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When Abdominal Surgery Goes Wrong

When abdominal surgery goes wrong the damage may be hidden for months or years. After the surgeon cuts through the skin on the abdomen, and the fatty tissue just under the skin, the doctor cuts into a structure called the peritoneum.

The peritoneum is the abdomen's protective inner lining. The peritoneum completely surrounds the collection of organs in the abdomen: stomach, duodenum, intestines, liver, pancreas, gallbladder, and appendix. In order to operate on any of those organs, the peritoneum has to be "entered".

Sometimes during an abdominal operation an artery will be cut, and blood will spill out into the lining. Other times, a surgeon may "nick" or cut the tubes that pass bile fluid from the gallbladder, or digestive fluid from the pancreas. Human waste from the intestines or pus from an infected appendix can spill into the peritoneum if a surgeon mistakenly cuts into those organs.

Patients may ask, "If the doctor cleans up the spill in the peritoneum, what's the problem?" The problem is that no matter how hard the surgeon tries to clean up an accidental spill of blood, bile, digestive fluid, pus or human waste from the peritoneum, the body reacts by forming fibrous scar tissue in the peritoneum.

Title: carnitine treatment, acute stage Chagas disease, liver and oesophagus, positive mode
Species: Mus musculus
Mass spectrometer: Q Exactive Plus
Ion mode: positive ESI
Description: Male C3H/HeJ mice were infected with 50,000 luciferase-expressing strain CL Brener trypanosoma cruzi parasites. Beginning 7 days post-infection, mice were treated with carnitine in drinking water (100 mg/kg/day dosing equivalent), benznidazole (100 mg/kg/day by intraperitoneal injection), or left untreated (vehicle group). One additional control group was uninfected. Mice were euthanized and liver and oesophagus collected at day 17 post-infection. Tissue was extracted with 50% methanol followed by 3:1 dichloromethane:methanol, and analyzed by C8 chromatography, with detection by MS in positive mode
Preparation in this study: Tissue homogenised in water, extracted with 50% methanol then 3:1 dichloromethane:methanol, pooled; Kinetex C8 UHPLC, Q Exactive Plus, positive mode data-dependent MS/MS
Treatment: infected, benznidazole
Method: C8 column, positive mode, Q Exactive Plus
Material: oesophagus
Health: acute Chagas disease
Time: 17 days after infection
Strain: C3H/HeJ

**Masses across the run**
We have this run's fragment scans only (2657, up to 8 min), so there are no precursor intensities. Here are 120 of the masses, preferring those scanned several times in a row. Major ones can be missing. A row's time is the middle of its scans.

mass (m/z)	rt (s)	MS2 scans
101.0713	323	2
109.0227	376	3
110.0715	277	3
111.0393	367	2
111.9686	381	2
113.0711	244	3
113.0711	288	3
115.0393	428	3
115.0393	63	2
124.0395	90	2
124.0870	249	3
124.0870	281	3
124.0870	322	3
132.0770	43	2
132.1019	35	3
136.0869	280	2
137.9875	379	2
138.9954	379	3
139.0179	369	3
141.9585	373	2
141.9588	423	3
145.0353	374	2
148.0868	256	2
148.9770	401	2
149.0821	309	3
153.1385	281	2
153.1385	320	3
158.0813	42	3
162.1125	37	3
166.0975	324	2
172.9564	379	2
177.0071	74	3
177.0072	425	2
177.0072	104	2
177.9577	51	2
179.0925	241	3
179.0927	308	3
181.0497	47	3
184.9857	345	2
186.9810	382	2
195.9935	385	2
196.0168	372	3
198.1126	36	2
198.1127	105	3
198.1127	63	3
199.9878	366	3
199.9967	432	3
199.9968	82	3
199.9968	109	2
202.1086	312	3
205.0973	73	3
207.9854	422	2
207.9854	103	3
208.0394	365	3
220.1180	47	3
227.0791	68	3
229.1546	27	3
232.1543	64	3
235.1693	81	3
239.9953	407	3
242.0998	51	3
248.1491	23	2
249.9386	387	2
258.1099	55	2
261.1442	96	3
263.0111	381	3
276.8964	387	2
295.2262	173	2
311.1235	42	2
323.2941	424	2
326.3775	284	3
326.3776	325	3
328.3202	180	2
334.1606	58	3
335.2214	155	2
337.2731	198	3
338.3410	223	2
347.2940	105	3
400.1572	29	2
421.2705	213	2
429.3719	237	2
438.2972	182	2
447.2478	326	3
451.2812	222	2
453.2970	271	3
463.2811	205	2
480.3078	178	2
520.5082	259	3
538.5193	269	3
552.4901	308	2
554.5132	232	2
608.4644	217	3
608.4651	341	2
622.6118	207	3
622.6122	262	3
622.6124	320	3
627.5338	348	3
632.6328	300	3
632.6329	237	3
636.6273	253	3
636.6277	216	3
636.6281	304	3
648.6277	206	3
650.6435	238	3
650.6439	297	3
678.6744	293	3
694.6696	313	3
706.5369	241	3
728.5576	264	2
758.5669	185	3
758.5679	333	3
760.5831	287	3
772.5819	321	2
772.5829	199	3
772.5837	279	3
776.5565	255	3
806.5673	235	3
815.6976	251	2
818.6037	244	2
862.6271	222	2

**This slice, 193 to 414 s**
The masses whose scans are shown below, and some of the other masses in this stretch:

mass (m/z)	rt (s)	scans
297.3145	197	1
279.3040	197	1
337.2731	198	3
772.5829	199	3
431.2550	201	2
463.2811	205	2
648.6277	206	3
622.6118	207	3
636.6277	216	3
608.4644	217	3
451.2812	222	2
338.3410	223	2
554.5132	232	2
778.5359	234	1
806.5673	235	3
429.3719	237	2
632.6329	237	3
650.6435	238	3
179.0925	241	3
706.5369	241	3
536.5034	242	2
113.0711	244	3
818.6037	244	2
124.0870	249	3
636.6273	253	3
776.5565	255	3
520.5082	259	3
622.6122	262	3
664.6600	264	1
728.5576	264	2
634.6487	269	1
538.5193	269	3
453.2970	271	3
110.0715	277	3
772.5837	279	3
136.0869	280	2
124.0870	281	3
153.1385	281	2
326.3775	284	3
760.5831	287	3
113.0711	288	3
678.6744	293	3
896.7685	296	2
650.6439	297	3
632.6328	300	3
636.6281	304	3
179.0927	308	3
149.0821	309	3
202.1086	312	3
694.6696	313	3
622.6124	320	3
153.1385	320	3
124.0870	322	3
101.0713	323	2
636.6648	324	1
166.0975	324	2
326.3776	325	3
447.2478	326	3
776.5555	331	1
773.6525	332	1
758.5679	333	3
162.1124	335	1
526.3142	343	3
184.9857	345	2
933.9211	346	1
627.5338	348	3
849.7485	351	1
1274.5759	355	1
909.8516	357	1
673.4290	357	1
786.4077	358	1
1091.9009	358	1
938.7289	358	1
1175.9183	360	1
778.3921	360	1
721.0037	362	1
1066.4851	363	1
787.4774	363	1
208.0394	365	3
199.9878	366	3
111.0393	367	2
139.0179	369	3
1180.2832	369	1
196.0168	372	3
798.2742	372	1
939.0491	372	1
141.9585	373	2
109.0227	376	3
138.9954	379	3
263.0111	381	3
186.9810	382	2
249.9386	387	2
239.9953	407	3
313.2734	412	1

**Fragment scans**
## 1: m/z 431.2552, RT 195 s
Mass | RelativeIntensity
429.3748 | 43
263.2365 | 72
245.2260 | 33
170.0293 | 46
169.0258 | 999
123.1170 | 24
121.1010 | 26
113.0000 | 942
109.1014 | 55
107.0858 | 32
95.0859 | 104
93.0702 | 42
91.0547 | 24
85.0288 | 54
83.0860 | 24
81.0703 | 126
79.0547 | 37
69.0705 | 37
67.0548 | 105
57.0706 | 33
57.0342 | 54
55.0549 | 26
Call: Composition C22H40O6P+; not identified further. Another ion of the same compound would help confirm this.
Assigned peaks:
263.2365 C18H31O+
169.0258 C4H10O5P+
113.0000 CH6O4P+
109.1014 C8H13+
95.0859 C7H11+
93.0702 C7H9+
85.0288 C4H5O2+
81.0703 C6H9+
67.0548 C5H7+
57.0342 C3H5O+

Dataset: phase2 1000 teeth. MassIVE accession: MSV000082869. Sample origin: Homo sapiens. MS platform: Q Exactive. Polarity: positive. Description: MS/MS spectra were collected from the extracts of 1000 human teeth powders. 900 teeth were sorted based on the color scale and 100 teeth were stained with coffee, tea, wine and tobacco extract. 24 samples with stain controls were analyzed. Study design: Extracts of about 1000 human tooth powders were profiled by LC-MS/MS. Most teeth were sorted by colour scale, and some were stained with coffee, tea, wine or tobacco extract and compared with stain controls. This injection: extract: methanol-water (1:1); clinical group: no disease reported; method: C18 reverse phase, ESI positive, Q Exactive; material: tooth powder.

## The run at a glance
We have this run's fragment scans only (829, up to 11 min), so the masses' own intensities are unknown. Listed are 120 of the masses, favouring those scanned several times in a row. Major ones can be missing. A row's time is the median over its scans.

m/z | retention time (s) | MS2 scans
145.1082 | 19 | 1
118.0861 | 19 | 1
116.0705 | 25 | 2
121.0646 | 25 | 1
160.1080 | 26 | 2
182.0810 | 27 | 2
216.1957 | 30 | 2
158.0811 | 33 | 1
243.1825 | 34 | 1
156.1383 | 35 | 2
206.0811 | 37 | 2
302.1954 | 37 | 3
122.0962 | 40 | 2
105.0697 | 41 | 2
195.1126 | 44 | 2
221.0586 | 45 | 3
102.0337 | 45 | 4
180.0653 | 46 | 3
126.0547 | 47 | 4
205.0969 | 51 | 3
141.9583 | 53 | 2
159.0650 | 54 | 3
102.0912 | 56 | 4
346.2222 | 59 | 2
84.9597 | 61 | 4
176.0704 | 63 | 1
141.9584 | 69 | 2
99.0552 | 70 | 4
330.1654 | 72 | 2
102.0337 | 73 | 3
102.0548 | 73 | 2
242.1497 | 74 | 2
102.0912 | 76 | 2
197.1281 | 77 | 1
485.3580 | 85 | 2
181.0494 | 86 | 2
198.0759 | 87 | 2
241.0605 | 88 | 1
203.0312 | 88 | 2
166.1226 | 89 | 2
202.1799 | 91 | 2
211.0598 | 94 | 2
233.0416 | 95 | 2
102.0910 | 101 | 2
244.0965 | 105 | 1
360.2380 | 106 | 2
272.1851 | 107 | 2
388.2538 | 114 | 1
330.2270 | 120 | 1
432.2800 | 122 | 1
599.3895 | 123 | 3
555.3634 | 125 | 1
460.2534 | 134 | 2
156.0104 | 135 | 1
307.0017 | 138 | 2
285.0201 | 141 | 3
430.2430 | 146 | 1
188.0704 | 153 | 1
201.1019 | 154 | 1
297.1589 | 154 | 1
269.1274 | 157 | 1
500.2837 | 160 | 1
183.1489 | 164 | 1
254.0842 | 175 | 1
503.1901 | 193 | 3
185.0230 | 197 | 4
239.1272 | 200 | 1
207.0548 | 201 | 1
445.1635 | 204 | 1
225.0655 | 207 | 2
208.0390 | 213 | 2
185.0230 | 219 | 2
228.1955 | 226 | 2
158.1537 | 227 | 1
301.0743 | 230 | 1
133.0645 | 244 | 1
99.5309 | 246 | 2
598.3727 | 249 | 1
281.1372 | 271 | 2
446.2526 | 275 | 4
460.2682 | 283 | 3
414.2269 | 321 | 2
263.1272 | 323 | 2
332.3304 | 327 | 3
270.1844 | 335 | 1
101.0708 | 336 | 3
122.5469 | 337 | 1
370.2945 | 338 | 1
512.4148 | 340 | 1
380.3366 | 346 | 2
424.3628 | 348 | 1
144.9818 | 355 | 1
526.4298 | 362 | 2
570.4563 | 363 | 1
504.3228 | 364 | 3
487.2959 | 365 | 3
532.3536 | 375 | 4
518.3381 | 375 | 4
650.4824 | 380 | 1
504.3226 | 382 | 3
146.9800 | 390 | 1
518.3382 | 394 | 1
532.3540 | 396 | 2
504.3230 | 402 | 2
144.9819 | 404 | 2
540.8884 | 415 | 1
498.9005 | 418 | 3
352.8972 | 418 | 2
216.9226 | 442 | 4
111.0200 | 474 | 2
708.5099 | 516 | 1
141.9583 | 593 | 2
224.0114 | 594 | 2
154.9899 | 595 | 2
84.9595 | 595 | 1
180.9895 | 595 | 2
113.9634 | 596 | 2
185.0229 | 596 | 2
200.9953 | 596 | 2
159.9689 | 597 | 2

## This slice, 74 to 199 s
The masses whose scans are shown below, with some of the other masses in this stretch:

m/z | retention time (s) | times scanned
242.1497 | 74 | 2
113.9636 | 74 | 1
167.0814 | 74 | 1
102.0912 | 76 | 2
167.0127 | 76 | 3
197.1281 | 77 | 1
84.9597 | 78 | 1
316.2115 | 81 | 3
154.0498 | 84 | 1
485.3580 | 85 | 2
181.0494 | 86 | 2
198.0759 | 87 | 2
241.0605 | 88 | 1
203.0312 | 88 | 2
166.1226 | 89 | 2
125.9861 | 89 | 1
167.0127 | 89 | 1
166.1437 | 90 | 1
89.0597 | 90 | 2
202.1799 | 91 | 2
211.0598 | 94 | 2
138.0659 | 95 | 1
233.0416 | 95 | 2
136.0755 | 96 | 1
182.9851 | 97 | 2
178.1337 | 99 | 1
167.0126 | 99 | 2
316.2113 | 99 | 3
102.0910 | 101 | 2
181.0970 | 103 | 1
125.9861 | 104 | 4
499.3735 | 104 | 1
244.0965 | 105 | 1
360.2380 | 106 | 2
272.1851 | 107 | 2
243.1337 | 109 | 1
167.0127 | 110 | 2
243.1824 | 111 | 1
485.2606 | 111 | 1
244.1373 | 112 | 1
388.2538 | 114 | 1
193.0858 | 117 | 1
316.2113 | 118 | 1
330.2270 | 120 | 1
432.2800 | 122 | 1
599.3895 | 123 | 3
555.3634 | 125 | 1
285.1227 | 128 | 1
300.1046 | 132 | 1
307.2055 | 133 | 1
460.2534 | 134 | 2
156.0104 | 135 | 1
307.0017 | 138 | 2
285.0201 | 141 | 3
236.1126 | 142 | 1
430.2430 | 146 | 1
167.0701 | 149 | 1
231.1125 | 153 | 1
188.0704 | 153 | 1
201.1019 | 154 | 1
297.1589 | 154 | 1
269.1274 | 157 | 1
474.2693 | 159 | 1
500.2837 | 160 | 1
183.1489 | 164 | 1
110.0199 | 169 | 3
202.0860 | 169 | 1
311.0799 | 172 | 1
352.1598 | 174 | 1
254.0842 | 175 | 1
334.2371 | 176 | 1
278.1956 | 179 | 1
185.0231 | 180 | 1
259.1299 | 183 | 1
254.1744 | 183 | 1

The fibrous scar tissue begins to form inside the peritoneum within days after the surgery. The scar tissue can and often does attach in more than one place inside the peritoneum, pulling and tugging on the abdominal organs, or even making a band around the intestines that blocks the flow of bowel contents. Some attribute 60% to 70% of small bowel obstructions to adhesions after abdominal surgery.

Bowel obstruction is a life-threatening complication requiring surgery to "free-up" the bowel. The additional surgery necessary to save the patient's life from the after-effects of adhesions causes additional adhesions, and the increased risk of additional life threatening adhesions.

Adhesions, and surgery to treat adhesions, can be a vicious cycle for patients. Formation of adhesions is one of the most serious side effects of a surgical mishap during an abdominal operation.

Donald Briggs C. Donald Briggs, III Feb. 7, 1954 - Sept. 7, 2014 Your dedication and hard work continue...